Return to Sailor

Professional Gear

Maker: Sailor.

The initial effort to produce a profile for this pen was daunting, as it is almost as diverse a pen as the Sheaffer Targa.  Almost, in that there are two different sizes and several different trims; the name is also occasionally seen creeping into the names of other models entirely, which does not help.

Generally speaking, the Professional Gear is a conservative pen, with styling similar to what might have been seen in the majority of pens of the 1930s.  It overlaps Sailor’s Profit/1911 models in cost, and might be considered the more thuggish of the company’s direct opponents to Montblanc’s more expensive luxury pens (both companies have some ridiculously expensive pens in specialty finishes, too, but those are a separate consideration).  The difference in cost is considerable, but the Professional Gear’s lower cost puts it within reach of a much broader market, many of whom are more likely to be interested in writing than investment in a collectible.

At the lesser end of the line is the Professional Gear Slim, which in some markets is referred to as the Sapporo.  As I’ve not handled this version directly, I won’t say much more about it (and may set up a separate page when the day comes), other than to mention that there was also a smaller Slim Mini which was discontinued after a few years.  Moving upscale, there is the Professional Gear ∑, which one would say “sigma”, which appears to differ from the standard only in the shape of the clip and the certainty of having a 21K point.  In the Sigma, the clip bears a stylized anchor at its top, which to a certain turn of mind looks like the hilt of a sword with the rest of the clip standing as the blade.  An extra-special “King of Pen” version is also offered; it is an oversize model, rather more than a centimeter longer than the standard and with a proportionally larger point.

Both Sigma and regular trim can be had in a Realo version, which is fitted with a permanent piston filler.  The name apparently comes from REliance on heritage and reliablilty And LOcus of clarity and excellence, which suggests that ad-men are running as amok in Japan as anywhere else.  These have a slightly longer false blind cap than in the cartridge versions and an ink window mounted in the barrel so that it is just visible when the cap is on.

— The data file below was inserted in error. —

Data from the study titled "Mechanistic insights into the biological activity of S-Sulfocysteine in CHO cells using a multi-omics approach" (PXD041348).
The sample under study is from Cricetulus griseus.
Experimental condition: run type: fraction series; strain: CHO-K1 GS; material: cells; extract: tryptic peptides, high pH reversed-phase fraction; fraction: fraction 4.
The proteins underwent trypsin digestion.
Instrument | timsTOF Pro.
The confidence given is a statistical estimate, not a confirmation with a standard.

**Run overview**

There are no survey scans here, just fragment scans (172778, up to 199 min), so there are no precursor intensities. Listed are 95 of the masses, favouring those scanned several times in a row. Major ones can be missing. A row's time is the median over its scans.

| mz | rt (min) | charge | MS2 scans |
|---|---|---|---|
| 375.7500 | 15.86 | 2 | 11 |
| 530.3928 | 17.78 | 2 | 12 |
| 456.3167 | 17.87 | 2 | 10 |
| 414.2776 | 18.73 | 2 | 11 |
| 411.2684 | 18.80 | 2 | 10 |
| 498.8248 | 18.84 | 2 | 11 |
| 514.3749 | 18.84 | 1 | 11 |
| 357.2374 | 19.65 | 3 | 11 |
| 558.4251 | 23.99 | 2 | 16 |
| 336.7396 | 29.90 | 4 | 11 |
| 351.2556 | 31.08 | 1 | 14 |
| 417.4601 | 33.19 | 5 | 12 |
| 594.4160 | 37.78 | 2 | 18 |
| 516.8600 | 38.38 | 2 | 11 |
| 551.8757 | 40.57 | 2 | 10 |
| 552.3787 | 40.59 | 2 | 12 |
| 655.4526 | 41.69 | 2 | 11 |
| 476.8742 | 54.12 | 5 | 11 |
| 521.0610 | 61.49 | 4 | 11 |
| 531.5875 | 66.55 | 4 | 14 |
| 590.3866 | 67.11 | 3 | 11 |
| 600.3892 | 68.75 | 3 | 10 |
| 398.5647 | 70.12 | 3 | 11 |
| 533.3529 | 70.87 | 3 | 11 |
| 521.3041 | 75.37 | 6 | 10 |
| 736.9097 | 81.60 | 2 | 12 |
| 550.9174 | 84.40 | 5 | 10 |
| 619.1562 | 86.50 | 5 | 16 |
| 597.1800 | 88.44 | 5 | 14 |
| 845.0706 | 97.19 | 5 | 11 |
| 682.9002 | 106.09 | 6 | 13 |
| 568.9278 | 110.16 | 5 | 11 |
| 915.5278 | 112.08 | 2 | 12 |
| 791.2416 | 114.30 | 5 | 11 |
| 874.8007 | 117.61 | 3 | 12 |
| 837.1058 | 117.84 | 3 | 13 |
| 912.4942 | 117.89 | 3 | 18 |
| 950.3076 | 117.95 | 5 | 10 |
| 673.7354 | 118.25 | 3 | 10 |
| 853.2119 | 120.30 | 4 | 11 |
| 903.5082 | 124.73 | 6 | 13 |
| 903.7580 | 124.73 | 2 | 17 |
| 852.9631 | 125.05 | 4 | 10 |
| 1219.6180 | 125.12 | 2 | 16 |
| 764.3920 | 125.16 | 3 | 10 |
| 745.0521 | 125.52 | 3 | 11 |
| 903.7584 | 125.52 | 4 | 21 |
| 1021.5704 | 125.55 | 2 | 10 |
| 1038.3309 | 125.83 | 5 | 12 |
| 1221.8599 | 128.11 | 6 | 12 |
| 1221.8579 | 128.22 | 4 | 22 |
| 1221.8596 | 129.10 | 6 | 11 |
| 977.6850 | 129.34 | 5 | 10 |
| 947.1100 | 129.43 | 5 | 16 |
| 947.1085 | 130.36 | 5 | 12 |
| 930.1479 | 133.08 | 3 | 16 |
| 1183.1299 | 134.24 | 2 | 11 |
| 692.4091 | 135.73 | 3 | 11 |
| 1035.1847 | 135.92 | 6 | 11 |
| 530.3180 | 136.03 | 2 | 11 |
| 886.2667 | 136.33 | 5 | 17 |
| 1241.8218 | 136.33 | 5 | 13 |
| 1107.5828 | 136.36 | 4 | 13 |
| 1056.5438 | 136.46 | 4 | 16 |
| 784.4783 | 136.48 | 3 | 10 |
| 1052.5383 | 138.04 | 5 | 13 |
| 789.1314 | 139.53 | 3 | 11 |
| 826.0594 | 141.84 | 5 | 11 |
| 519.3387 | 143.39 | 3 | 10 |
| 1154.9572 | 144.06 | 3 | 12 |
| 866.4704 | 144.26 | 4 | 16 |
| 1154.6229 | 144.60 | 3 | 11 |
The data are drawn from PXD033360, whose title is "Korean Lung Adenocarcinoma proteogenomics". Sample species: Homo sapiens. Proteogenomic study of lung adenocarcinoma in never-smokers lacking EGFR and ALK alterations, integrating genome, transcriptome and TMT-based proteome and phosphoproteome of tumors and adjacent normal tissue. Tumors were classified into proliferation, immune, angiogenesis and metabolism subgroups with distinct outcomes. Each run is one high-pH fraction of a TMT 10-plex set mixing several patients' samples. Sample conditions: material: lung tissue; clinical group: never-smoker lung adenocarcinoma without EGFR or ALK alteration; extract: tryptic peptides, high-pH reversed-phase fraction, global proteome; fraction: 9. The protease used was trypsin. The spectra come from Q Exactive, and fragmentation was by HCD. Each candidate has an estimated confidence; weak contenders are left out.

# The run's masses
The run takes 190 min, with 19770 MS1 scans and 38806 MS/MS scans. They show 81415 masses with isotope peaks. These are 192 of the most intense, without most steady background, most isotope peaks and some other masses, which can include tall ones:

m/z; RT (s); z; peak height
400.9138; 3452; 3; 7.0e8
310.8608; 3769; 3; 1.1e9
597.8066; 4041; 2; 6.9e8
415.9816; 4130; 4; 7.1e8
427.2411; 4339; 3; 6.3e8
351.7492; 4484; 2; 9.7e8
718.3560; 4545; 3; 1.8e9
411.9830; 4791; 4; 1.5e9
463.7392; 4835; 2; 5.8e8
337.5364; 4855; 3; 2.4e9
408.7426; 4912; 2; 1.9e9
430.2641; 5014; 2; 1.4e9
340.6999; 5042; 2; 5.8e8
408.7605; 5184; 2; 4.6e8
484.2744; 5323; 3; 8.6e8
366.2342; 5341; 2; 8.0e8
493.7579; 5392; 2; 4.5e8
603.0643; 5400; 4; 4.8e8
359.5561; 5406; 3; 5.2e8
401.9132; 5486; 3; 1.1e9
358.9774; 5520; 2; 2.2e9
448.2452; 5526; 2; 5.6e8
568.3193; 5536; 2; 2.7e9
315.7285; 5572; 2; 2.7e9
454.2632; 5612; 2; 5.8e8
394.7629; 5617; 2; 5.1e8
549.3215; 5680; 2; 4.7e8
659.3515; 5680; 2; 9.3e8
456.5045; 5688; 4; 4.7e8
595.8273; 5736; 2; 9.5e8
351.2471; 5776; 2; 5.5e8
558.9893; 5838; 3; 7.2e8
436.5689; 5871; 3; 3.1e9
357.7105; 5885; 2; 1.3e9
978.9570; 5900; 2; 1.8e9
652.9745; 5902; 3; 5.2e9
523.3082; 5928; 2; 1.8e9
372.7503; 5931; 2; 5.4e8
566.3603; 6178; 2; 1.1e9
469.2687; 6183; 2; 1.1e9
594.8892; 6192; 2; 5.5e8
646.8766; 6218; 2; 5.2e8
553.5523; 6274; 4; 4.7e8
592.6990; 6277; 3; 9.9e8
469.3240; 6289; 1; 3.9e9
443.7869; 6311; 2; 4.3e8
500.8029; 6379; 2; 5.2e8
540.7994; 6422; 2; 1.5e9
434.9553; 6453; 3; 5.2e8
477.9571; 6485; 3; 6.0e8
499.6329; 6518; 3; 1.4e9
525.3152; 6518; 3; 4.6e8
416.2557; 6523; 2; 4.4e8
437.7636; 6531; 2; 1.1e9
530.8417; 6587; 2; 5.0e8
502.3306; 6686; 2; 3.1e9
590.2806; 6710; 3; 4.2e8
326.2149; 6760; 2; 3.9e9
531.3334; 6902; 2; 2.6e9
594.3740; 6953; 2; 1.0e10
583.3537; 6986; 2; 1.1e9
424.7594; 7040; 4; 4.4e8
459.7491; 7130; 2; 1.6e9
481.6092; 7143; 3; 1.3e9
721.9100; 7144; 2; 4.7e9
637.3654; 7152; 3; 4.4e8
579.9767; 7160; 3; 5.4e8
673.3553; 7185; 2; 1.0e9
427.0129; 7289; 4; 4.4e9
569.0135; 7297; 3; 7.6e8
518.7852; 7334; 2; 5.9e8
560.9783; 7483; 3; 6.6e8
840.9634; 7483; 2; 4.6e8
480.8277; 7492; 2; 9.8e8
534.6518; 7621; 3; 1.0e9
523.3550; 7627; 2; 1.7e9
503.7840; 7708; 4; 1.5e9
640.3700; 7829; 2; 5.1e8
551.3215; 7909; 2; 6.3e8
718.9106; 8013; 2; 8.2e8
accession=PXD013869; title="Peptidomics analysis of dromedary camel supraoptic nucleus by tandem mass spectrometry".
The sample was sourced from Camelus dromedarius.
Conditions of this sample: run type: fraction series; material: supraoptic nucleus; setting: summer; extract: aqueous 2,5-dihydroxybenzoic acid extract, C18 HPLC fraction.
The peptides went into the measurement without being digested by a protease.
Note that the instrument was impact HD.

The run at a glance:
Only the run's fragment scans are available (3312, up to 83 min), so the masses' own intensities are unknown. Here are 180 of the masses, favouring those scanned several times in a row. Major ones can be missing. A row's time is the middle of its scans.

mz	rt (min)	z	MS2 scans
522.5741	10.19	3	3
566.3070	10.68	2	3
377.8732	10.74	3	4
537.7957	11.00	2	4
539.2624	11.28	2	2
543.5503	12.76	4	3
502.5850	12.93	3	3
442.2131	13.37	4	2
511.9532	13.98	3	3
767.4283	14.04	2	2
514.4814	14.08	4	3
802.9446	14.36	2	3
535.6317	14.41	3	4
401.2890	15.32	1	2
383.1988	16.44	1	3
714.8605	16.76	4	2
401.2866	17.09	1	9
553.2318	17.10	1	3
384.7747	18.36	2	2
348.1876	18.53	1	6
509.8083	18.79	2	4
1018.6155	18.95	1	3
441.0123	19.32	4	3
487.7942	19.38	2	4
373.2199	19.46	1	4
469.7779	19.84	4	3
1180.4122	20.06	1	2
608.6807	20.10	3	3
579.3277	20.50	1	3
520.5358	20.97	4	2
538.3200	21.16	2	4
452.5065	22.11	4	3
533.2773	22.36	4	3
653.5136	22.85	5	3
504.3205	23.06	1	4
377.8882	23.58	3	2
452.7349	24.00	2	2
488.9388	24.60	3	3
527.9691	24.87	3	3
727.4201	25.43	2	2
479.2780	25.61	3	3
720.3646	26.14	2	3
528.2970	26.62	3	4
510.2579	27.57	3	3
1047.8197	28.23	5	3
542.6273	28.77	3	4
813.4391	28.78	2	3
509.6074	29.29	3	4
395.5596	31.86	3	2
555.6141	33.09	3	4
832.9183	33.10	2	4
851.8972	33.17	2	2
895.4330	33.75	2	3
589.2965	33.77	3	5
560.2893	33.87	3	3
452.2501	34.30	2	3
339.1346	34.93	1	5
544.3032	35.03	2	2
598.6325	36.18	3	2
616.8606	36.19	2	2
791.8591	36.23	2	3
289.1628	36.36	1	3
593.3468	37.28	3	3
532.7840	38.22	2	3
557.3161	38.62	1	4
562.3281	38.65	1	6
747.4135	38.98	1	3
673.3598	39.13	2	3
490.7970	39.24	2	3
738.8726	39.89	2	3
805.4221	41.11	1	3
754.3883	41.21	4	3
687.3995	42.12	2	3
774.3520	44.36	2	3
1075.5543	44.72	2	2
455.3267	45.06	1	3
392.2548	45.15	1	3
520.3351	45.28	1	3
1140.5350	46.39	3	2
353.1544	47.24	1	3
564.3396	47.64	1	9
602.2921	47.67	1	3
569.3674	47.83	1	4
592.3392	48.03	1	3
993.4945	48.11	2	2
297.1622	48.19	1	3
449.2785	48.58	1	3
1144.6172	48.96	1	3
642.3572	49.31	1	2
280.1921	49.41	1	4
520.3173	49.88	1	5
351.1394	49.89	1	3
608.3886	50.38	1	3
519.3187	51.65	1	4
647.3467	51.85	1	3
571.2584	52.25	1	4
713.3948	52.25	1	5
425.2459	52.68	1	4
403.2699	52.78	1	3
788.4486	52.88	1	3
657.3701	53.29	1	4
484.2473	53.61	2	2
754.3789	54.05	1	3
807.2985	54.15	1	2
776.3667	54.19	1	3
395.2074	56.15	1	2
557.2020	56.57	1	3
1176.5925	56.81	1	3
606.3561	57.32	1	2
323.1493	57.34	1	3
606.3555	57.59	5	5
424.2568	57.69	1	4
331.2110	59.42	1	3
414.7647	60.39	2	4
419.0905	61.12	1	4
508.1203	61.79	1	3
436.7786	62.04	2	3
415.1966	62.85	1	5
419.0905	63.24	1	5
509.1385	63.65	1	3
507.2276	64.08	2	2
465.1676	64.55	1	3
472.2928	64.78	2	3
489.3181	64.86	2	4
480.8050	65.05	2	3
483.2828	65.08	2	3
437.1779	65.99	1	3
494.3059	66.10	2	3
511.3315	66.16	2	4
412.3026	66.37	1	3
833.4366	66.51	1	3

There is also on Sailor’s website a pen called the Millecolouré, which is to all appearances a Professional Gear with bands of different colour around the barrel.  Some sellers lump these pens in with the Professional Gears on their website, and I don’t think they’re wrong.  Technically, it’s catalogued as something separate, but it is really a variation rather than a different thing.

Production Run: 2003 to present.  Professional Gear ∑ was introduced in late 2013; it is known in some markets as Professional Gear II.

Cost When New: 2015 MSRP runs from ¥37,800 for the high end versions of the Sigma down to ¥12,960 for the least elevated sort of Slim.  The “King of Pen” version goes for  ¥64,800.

Size: Standard, 12.9 cm long capped, 15.2 cm posted, 11.7 cm uncapped.  Slims are shorter, Sigma and KOP are both longer;  the company site has them with capped lengths of 12.4. 13.5, and 14.2 cm, respectively.

Point: 21K or 14K gold, depending on trim level.

Body: Plastic.

Filler:  Cartridge, capacity approx. 1.2 ml, or converter, capacity approx. 0.7 ml.  Realo variants have a fixed piston filler, which I’m told without being able to check for myself take about 1.0 ml.

Sailor Professional Gear Imperial Black.  One of the tend growing since about 2010 for "stealth" pens, and since it's a trendy finish, it's at the expensive end of the line-up.

Sailor Professional Gear Imperial Black. One of the trend growing since about 2010 for “stealth” pens, and since it’s a trendy finish, it’s at the expensive end of the line-up.



If you are relying on the preceding information to win a bet or impress a teacher, you should read the site’s scholarly caveat. Remember, this is the internet, and it’s full of bad information.

Permanent link to this article: